News & Events
MHC To Host Smithsonian Exhibition
The North Carolina Humanities Council has announced that Mars Hill College will be one of six sites across the state that will host Museum on Main Street, a Smithsonian Institution Traveling Exhibition Service (SITES) in 2010.
New Harmonies: Celebrating American Roots Music offers rural communities access to first-rate exhibits from the Smithsonian and gives North Carolina the opportunity to collect and showcase its distinct musical traditions, sacred, and secular.
Each site hosts the exhibition for approximately six weeks. Sites for the 2010 New Harmonies tour include
- Mount Airy Museum of Regional History (March-April)
- Warren County Memorial Library in Warrenton (May-June)
- The Museum of the Albemarle in Elizabeth City (June-July)
- The Arts Council of Wayne County in Goldsboro (August-September)
- Mars Hill College Rural Life Museum (September-November)
- The Don Gibson Theater in Shelby (November-January)
“With New Harmonies, our state can flex its musical muscle,” says Humanities Council’s Darrell Stover, Statewide Coordinator of MoMS. “North Carolina is rich in musical heritage – old-time rockabilly, jazz, Piedmont blues, traditional gospel, hip hop, bluegrass much more – even auctioneering is song. We have it all, and New Harmonies allows us to put our unique musical legacy on brilliant display.”
The exhibit at Mars Hill College will be coordinated through the Liston B. Ramsey Center for Regional Studies, in partnership with the Big Ivy Community Center, the Big Ivy Historical Society, the Wolf Laurel Historical Society, and the Dry Ridge Historical Museum. Dr. Karen Paar, Director of Ramsey Center, said: “We in the Ramsey Center are very excited about the opportunity to host the ‘New Harmonies’ exhibition. We look forward to working with other groups in our community to promote this wonderful exhibition and to plan related events that celebrate our region’s rich musical tradition.”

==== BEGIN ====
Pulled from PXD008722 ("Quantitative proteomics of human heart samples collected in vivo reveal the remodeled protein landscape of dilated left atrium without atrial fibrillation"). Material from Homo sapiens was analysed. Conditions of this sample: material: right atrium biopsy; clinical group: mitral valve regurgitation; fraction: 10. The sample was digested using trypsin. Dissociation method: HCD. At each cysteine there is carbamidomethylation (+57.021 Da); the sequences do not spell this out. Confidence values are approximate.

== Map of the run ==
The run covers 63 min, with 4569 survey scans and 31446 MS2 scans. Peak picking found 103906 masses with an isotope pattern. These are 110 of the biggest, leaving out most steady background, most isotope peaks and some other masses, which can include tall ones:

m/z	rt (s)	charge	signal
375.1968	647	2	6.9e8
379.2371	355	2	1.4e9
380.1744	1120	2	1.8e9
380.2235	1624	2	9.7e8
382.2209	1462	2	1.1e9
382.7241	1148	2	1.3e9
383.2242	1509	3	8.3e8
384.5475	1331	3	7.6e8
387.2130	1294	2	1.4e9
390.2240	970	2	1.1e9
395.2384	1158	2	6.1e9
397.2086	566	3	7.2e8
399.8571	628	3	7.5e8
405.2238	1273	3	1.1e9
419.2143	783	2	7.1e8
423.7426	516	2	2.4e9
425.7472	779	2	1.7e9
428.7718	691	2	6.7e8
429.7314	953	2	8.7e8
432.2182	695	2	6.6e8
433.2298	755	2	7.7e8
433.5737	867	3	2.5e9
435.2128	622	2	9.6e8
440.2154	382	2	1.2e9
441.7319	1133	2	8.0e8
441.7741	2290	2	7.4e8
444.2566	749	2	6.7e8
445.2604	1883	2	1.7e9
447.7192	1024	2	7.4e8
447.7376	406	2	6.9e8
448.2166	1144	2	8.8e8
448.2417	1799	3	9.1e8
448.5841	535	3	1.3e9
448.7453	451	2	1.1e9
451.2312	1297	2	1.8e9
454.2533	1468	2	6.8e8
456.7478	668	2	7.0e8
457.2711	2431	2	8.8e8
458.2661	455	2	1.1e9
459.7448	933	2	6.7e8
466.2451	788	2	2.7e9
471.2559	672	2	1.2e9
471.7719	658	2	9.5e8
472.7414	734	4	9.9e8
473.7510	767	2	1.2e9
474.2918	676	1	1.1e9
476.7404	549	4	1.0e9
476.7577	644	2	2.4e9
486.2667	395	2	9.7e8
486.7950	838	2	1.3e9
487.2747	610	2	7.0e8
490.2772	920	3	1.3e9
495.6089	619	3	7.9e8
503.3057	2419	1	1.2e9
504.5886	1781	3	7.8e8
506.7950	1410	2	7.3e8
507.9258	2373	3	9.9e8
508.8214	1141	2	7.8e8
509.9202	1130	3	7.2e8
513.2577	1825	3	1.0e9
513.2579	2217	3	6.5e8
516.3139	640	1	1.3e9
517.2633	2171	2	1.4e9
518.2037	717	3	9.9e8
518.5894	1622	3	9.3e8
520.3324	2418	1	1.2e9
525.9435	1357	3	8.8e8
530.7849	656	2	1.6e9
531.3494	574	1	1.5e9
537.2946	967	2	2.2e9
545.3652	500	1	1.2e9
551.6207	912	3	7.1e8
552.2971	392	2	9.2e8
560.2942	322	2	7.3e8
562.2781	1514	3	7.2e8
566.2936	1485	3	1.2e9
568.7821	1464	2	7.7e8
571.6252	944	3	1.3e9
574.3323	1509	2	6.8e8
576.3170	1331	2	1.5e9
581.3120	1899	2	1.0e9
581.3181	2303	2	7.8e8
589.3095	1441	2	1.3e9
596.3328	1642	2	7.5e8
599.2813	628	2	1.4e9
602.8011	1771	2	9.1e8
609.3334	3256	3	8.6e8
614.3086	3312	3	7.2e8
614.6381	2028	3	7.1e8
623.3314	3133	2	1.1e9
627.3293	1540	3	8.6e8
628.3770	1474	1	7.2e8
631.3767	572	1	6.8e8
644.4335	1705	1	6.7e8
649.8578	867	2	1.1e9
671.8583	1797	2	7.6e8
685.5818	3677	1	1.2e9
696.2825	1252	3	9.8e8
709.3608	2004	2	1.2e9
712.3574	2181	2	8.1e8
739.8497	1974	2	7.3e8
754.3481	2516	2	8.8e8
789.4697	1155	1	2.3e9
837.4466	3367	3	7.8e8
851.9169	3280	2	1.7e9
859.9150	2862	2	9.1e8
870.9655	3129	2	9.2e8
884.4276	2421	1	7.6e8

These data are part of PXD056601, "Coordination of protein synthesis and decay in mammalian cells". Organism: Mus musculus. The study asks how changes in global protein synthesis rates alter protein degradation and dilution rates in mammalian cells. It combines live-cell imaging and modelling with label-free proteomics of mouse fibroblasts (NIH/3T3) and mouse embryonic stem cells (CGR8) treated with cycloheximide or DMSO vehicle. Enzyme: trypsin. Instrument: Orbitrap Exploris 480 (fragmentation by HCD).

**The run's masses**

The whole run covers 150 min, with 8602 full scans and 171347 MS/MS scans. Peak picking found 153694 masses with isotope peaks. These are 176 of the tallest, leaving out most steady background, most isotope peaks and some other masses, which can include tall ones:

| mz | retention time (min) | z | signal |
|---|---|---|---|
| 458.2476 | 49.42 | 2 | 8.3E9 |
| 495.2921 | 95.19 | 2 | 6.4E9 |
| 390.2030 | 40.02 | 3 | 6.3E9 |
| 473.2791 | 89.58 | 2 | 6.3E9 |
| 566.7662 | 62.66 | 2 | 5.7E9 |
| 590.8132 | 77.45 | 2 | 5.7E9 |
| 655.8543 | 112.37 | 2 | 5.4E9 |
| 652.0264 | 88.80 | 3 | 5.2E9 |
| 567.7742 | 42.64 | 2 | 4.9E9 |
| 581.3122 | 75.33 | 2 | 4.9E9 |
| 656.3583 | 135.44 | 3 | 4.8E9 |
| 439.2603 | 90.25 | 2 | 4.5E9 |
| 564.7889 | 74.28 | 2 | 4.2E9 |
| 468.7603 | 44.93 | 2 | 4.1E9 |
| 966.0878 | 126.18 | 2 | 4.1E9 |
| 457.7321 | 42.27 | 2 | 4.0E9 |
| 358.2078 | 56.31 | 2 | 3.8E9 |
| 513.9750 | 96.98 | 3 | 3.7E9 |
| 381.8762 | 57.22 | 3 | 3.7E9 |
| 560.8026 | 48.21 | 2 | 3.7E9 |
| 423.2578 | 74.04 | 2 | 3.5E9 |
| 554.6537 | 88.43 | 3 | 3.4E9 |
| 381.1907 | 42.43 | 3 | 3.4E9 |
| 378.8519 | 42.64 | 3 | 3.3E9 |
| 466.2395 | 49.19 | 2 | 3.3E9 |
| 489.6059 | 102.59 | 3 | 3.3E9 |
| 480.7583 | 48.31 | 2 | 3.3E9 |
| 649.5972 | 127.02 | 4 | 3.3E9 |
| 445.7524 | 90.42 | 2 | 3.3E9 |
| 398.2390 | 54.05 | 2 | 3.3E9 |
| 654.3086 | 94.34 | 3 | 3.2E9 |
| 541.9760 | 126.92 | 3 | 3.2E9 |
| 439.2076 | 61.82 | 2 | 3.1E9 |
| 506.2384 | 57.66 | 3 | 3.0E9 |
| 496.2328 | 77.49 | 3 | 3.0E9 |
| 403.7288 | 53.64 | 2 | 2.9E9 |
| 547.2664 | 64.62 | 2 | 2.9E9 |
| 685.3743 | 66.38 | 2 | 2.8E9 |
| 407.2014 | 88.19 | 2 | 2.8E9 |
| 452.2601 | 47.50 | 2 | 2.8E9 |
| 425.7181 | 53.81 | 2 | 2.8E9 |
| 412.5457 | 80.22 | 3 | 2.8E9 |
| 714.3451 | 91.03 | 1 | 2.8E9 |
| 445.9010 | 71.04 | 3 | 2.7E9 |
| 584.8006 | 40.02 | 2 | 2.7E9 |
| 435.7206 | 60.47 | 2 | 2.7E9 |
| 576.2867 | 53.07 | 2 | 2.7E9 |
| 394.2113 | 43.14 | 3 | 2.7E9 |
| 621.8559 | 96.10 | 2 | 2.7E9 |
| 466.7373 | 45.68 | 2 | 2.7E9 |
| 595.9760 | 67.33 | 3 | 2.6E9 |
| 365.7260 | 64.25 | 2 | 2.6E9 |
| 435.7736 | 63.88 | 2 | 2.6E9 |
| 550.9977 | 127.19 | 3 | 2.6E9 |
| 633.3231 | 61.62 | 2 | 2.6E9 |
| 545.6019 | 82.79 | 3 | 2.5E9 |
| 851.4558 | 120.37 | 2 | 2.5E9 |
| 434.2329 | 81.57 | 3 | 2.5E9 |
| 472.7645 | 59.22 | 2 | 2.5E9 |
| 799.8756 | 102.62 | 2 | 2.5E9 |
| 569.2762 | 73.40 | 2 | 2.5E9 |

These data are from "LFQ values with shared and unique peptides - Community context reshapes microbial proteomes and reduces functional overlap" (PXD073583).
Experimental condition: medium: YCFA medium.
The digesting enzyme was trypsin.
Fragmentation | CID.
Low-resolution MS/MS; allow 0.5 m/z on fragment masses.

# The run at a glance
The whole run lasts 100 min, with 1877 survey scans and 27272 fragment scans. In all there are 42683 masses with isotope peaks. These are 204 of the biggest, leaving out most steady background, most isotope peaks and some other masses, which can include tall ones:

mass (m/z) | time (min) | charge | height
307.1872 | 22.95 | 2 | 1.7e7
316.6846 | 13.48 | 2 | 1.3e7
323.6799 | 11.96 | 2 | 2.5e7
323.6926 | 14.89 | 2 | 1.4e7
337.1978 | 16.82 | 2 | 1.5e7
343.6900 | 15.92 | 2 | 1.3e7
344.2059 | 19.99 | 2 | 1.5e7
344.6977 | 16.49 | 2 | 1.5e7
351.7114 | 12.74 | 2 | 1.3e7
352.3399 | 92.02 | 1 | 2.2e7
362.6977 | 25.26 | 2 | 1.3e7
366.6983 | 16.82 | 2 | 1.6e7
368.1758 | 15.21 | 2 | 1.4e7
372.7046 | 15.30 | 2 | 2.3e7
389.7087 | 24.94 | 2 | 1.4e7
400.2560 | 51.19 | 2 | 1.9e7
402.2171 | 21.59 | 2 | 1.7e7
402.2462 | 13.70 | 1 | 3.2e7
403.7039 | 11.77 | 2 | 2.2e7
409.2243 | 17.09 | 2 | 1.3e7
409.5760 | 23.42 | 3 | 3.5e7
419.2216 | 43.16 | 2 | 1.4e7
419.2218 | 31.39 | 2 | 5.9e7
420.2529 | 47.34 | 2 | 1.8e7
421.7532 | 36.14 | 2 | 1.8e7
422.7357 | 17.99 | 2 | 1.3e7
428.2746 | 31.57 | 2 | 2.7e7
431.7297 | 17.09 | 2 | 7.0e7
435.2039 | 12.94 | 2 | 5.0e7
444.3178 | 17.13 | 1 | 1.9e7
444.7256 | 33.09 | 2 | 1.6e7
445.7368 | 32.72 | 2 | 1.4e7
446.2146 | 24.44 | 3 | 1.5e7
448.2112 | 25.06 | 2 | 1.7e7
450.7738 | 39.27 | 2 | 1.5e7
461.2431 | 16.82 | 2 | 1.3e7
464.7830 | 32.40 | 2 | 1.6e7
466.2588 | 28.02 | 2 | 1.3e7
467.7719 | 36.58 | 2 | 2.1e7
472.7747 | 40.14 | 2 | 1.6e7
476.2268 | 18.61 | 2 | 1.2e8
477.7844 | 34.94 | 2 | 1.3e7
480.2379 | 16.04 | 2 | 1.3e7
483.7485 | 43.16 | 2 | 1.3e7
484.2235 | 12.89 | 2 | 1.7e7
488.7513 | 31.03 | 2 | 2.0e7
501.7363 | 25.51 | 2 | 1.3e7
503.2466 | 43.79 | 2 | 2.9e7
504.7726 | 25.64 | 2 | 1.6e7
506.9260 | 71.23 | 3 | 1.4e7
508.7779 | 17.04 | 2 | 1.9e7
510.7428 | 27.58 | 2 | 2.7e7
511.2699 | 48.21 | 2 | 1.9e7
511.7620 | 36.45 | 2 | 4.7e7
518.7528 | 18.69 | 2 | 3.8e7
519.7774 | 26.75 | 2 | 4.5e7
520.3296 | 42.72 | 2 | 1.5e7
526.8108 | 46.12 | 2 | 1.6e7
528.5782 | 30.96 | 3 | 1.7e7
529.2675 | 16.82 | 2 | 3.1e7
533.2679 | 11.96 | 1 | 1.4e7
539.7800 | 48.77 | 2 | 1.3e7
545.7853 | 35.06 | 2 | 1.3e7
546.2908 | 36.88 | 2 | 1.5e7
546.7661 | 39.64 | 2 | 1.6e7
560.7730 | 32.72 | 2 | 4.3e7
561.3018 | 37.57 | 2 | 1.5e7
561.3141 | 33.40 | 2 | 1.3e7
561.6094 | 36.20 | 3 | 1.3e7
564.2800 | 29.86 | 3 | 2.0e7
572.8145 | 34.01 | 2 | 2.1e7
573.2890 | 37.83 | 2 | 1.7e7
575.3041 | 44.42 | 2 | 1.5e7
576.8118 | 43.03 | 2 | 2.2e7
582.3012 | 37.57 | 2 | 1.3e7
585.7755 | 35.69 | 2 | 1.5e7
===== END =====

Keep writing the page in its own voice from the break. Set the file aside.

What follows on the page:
According to Paar, the ‘New Harmonies’ exhibit will come to Mars Hill at a particularly appropriate time. In 2010, the planned focus for the Ramsey Center programming and archival work is the Bascom Lamar Lunsford collection. The collection, which includes the personal notes, handwritten music, and instruments of the famous Appalachian folklorist and musician, is a perfect complement to the Smithsonian exhibit.
“The opportunity to host ‘New Harmonies’ could not come at a better time for us,” Paar said.
New Harmonies features interactive kiosks devoted to American music genres such as blues, country western, folk, and gospel music. Kiosks display instruments as varied as fiddles and banjos, accordions and drums, vintage sheet music, and program bills. A listening station provides an immediate opportunity to experience the music firsthand. In addition, each host site will develop programming and activities to complement the exhibit—lectures, films, and performances, oral histories, and photo essays about home-grown musicians and local musical traditions.
Museum on Main Street is a collaboration between the Smithsonian Institution and the Federation of State Humanities Councils. Support for MoMS has been provided by the U.S. Congress. Learn more about MoMS and the North Carolina Humanities Council at www.museumonmainstreet.org and www.nchumanities.org.